Jeanna Bryner, the Managing Editor of LiveScience is reporting that the ‘Last Supper’ Papyrus May Be One of Oldest Christian Charms:
Inline image. Click to enlarge
A 1,500-year-old fragment of Greek papyrus with writing that refers to the biblical Last Supper and "manna from heaven" may be one of the oldest Christian amulets, say researchers.
The fragment was likely folded up and worn inside a locket or pendant as a sort of protective charm, according to Roberta Mazza, who spotted the papyrus while looking through thousands of papyri kept in the library vault at the John Rylands Research Institute at the University of Manchester in the United Kingdom.
"This is an important and unexpected discovery as it’s one of the first recorded documents to use magic in the Christian context and the first charm ever found to refer to the Eucharist — the Last Supper — as the manna of the Old Testament," Mazza said in a statement. The fragment likely originated in a town in Egypt. [Proof of Jesus Christ?
The translated text from the article reads:
Fear you all who rule over the earth.
Know you nations and peoples that Christ is our God.
For he spoke and they came to being, he commanded and they were created; he put everything under our feet and delivered us from the wish of our enemies.
Our God prepared a sacred table in the desert for the people and gave manna of the new covenant to eat, the Lord’s immortal body and the blood of Christ poured for us in remission of sins.
Unrelatedly, the editor threw in a link to past LiveScience stories: Proof of Jesus Christ? 7 Pieces of Evidence Debated. The first one is Biblical Blankets. Guess what?
It is called The Jesus Code: Six Relics That Tell the Remarkable True Story of the Gospels. Of course, one of those relic is the Shroud of Turin. It is due out in February 2015, and you can pre-order it now at Amazon. The hardcover will sell for $20.24 and the Kindle edition for $12.99. There will also be an audio version which is a sure sign that the book is expected to be popular with high sales.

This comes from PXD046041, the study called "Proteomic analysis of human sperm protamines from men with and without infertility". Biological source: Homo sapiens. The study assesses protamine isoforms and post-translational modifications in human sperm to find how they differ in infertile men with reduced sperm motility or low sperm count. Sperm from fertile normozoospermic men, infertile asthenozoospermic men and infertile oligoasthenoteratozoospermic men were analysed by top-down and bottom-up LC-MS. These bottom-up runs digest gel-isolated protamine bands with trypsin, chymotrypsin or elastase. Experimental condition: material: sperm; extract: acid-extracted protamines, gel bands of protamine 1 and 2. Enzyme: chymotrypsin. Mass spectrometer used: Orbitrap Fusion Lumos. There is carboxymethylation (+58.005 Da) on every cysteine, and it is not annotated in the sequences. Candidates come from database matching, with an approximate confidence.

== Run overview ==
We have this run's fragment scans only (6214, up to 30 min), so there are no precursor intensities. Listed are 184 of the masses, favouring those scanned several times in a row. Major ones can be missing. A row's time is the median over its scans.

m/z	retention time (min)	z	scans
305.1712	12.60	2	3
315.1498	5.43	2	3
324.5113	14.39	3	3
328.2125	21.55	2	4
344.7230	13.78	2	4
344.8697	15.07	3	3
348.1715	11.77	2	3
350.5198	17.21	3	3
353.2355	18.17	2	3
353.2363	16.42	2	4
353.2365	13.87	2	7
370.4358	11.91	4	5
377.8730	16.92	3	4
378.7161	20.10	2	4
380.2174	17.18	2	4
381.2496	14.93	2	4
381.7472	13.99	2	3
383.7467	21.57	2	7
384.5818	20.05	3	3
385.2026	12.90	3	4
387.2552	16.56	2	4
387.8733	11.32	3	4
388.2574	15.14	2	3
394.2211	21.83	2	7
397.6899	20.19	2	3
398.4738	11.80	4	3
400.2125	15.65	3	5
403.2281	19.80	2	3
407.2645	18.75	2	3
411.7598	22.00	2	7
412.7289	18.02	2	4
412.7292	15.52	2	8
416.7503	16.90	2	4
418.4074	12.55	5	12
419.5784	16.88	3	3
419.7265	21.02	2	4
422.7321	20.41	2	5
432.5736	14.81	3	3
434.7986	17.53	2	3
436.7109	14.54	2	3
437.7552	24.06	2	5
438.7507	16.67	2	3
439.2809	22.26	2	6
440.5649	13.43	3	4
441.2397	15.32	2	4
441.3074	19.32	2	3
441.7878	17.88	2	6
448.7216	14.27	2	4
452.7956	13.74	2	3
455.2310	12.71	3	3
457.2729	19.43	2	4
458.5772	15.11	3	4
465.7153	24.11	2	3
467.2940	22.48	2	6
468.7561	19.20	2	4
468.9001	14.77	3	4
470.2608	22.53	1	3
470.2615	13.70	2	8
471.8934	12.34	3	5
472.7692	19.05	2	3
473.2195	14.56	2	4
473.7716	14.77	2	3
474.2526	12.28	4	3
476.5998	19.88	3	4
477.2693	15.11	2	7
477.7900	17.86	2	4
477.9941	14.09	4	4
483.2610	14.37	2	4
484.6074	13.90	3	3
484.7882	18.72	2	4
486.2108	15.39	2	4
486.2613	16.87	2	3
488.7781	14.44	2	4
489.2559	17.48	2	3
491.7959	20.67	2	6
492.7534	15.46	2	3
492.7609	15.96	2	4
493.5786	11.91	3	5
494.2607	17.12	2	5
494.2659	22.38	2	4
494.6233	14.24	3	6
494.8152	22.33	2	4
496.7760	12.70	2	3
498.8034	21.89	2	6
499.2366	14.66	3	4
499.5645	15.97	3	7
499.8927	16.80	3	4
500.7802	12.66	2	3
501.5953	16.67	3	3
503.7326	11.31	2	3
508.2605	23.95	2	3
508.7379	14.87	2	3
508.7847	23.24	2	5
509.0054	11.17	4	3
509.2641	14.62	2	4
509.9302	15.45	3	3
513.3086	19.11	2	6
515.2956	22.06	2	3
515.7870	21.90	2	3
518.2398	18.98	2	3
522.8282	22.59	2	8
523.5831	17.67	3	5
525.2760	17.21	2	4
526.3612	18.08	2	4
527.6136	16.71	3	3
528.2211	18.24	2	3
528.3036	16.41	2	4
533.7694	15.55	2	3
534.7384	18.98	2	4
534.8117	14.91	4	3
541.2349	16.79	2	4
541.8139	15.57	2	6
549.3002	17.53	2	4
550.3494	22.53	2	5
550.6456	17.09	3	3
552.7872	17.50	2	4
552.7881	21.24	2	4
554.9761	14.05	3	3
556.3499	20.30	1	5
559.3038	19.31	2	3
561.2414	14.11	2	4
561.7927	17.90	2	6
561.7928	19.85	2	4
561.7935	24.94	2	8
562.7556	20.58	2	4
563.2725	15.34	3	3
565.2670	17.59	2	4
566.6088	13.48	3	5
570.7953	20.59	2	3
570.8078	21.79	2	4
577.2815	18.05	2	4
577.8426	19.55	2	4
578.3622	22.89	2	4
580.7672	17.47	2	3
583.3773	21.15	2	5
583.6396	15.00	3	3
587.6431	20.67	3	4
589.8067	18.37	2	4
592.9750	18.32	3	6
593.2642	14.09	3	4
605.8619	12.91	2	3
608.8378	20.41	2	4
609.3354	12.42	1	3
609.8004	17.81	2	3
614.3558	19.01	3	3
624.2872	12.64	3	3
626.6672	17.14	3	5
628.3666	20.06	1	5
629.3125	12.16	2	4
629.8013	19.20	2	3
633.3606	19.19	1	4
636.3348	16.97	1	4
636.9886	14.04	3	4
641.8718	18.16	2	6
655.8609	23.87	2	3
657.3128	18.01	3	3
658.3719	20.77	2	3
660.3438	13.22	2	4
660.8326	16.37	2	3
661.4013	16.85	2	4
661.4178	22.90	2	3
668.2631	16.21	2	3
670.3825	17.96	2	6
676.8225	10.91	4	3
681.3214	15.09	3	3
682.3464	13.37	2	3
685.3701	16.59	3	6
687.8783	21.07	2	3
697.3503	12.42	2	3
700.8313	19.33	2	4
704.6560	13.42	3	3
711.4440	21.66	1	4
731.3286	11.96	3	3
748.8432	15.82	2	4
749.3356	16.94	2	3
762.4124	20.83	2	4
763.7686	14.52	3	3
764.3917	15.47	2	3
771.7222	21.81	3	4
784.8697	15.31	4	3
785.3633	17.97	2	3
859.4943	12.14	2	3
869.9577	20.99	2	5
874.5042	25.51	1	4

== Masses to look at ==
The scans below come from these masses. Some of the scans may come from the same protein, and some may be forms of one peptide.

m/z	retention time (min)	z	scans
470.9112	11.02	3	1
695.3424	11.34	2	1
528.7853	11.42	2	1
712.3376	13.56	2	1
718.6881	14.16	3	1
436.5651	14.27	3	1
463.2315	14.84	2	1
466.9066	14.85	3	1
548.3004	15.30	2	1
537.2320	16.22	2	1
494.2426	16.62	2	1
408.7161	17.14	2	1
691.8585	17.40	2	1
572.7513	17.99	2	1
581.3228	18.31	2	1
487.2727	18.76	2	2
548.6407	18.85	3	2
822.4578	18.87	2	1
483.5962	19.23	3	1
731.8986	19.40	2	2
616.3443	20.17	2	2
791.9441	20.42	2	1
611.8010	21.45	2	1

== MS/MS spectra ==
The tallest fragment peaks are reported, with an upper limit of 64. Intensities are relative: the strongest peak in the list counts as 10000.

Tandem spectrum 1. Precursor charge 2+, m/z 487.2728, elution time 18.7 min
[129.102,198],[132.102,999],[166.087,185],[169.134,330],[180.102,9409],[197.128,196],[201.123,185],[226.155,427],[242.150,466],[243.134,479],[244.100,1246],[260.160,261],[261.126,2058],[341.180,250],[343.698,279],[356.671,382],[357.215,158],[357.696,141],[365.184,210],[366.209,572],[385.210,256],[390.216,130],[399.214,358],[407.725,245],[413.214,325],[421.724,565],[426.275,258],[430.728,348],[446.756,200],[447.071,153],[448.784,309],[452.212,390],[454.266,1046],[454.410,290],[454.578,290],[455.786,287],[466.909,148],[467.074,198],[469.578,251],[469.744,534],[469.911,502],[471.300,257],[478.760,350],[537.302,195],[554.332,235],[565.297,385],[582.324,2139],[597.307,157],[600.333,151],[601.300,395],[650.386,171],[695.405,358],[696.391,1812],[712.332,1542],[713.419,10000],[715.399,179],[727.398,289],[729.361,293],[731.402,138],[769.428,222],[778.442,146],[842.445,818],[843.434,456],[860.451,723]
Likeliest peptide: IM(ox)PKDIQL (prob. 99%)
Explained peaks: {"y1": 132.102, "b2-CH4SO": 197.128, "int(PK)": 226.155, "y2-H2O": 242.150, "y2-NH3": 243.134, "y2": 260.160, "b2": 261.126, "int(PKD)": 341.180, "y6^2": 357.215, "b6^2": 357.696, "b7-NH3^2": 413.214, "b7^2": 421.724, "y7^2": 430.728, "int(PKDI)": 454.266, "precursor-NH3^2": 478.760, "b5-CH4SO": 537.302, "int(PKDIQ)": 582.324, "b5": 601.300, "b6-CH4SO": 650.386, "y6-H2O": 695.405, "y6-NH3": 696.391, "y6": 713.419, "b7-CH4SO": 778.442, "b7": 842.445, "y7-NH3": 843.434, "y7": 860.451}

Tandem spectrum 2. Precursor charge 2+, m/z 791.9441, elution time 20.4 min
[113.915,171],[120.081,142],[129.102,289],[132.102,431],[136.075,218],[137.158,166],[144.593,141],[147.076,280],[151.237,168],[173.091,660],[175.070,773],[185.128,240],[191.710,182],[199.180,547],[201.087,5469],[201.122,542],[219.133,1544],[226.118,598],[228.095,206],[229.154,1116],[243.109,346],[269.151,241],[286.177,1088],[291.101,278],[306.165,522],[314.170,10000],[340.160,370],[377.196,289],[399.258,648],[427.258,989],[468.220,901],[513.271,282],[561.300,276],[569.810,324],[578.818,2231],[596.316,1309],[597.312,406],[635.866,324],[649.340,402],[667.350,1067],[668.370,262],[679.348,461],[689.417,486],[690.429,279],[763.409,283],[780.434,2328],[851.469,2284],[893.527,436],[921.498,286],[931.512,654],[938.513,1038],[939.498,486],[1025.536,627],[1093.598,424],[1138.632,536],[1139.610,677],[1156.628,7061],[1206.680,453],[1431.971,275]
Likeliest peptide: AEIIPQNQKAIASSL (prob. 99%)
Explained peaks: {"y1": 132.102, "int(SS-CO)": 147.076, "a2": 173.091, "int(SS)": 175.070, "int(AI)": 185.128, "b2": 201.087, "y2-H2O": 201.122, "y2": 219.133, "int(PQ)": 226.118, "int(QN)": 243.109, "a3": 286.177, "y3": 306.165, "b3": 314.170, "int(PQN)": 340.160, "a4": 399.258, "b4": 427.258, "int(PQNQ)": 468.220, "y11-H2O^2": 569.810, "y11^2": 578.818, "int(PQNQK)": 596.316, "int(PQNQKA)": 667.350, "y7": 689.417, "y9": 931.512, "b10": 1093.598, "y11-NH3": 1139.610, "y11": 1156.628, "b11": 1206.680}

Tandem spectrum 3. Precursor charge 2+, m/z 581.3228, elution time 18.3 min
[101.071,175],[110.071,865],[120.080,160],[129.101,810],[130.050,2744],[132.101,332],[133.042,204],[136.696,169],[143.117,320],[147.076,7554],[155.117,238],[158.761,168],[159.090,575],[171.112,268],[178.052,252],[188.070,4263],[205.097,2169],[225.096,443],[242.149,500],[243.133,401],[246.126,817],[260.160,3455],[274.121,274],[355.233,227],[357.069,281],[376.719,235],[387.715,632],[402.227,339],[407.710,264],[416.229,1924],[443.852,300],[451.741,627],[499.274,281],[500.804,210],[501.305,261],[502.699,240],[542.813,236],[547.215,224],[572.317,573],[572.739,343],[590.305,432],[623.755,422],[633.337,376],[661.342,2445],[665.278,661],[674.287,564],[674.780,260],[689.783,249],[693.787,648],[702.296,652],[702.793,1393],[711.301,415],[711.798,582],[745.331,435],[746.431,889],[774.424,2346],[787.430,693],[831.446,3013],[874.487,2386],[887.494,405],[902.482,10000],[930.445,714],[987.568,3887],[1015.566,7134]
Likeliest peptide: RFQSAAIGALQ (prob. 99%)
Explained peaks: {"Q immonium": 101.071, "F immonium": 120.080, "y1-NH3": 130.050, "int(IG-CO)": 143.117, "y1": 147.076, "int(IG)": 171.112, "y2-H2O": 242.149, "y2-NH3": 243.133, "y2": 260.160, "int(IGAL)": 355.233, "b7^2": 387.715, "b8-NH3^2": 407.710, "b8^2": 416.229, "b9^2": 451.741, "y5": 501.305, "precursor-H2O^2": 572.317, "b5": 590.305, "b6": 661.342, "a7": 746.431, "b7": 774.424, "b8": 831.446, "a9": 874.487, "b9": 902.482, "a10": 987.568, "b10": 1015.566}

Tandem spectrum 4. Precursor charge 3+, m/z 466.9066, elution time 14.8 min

Here is what we can read at Amazon:
As featured in the 6-part CNN SERIES "The Jesus Code"
THE JESUS CODE explores six major artifacts, including the Shroud of Turin, the True Cross, and the Holy Grail, that give us the most direct evidence about the life and world of Jesus. The book and attendant CNN series provide a dramatic way to retell "the greatest story ever told" while introducing a broad audience to the history, the latest controversies, and newest forensic science involved in sorting out facts from the fiction of would-be forgers and deceivers. The book and the show draw on experts from all over the world. Beyond the faithful, the book will appeal also to the skeptical and to curious readers of history and archaeology, while it takes viewers of the primetime TV series deeper into the story. With a fascinating, blockbuster subject, top-notch authors, and official CNN tie-in and support, we have tremendous opportunity to make THE JESUS CODE a bestseller and category classic.
As featured in the 6-part CNN SERIES "The Jesus Code"? What 6-part series? A bit of Googling and we find Entertainment Weekly informing us that:
Most provocatively, the network announced at its upfront presentation to advertisers in New York City, The Jesus Code, a series which promises to take viewers on a “forensic and archaeological journey through the Bible” (cue jokes about CNN looking for a ratings miracle). Religious-themed programming has been considered hot since History stunned the industry with its ratings-shattering The Bible miniseries last year. The Jesus Code “will take viewers on a thrilling high-stakes journey through forensics, biblical archeology and forgery in history, exploring the evidence of Jesus’ existence by questioning the authenticity of sacred relics.”
Back to Amazon. The authors are:
- DAVID GIBSON is an award-winning religion journalist, author and filmmaker who specializes in covering the Catholic Church. He appears frequently on network and cable television as a commentator on religious affairs and is a frequent commentator on NPR. He has written and co-written three prior books and also writes for The New York Times, Wall Street Journal, New York Magazine, Boston Magazine, and Fortune among others.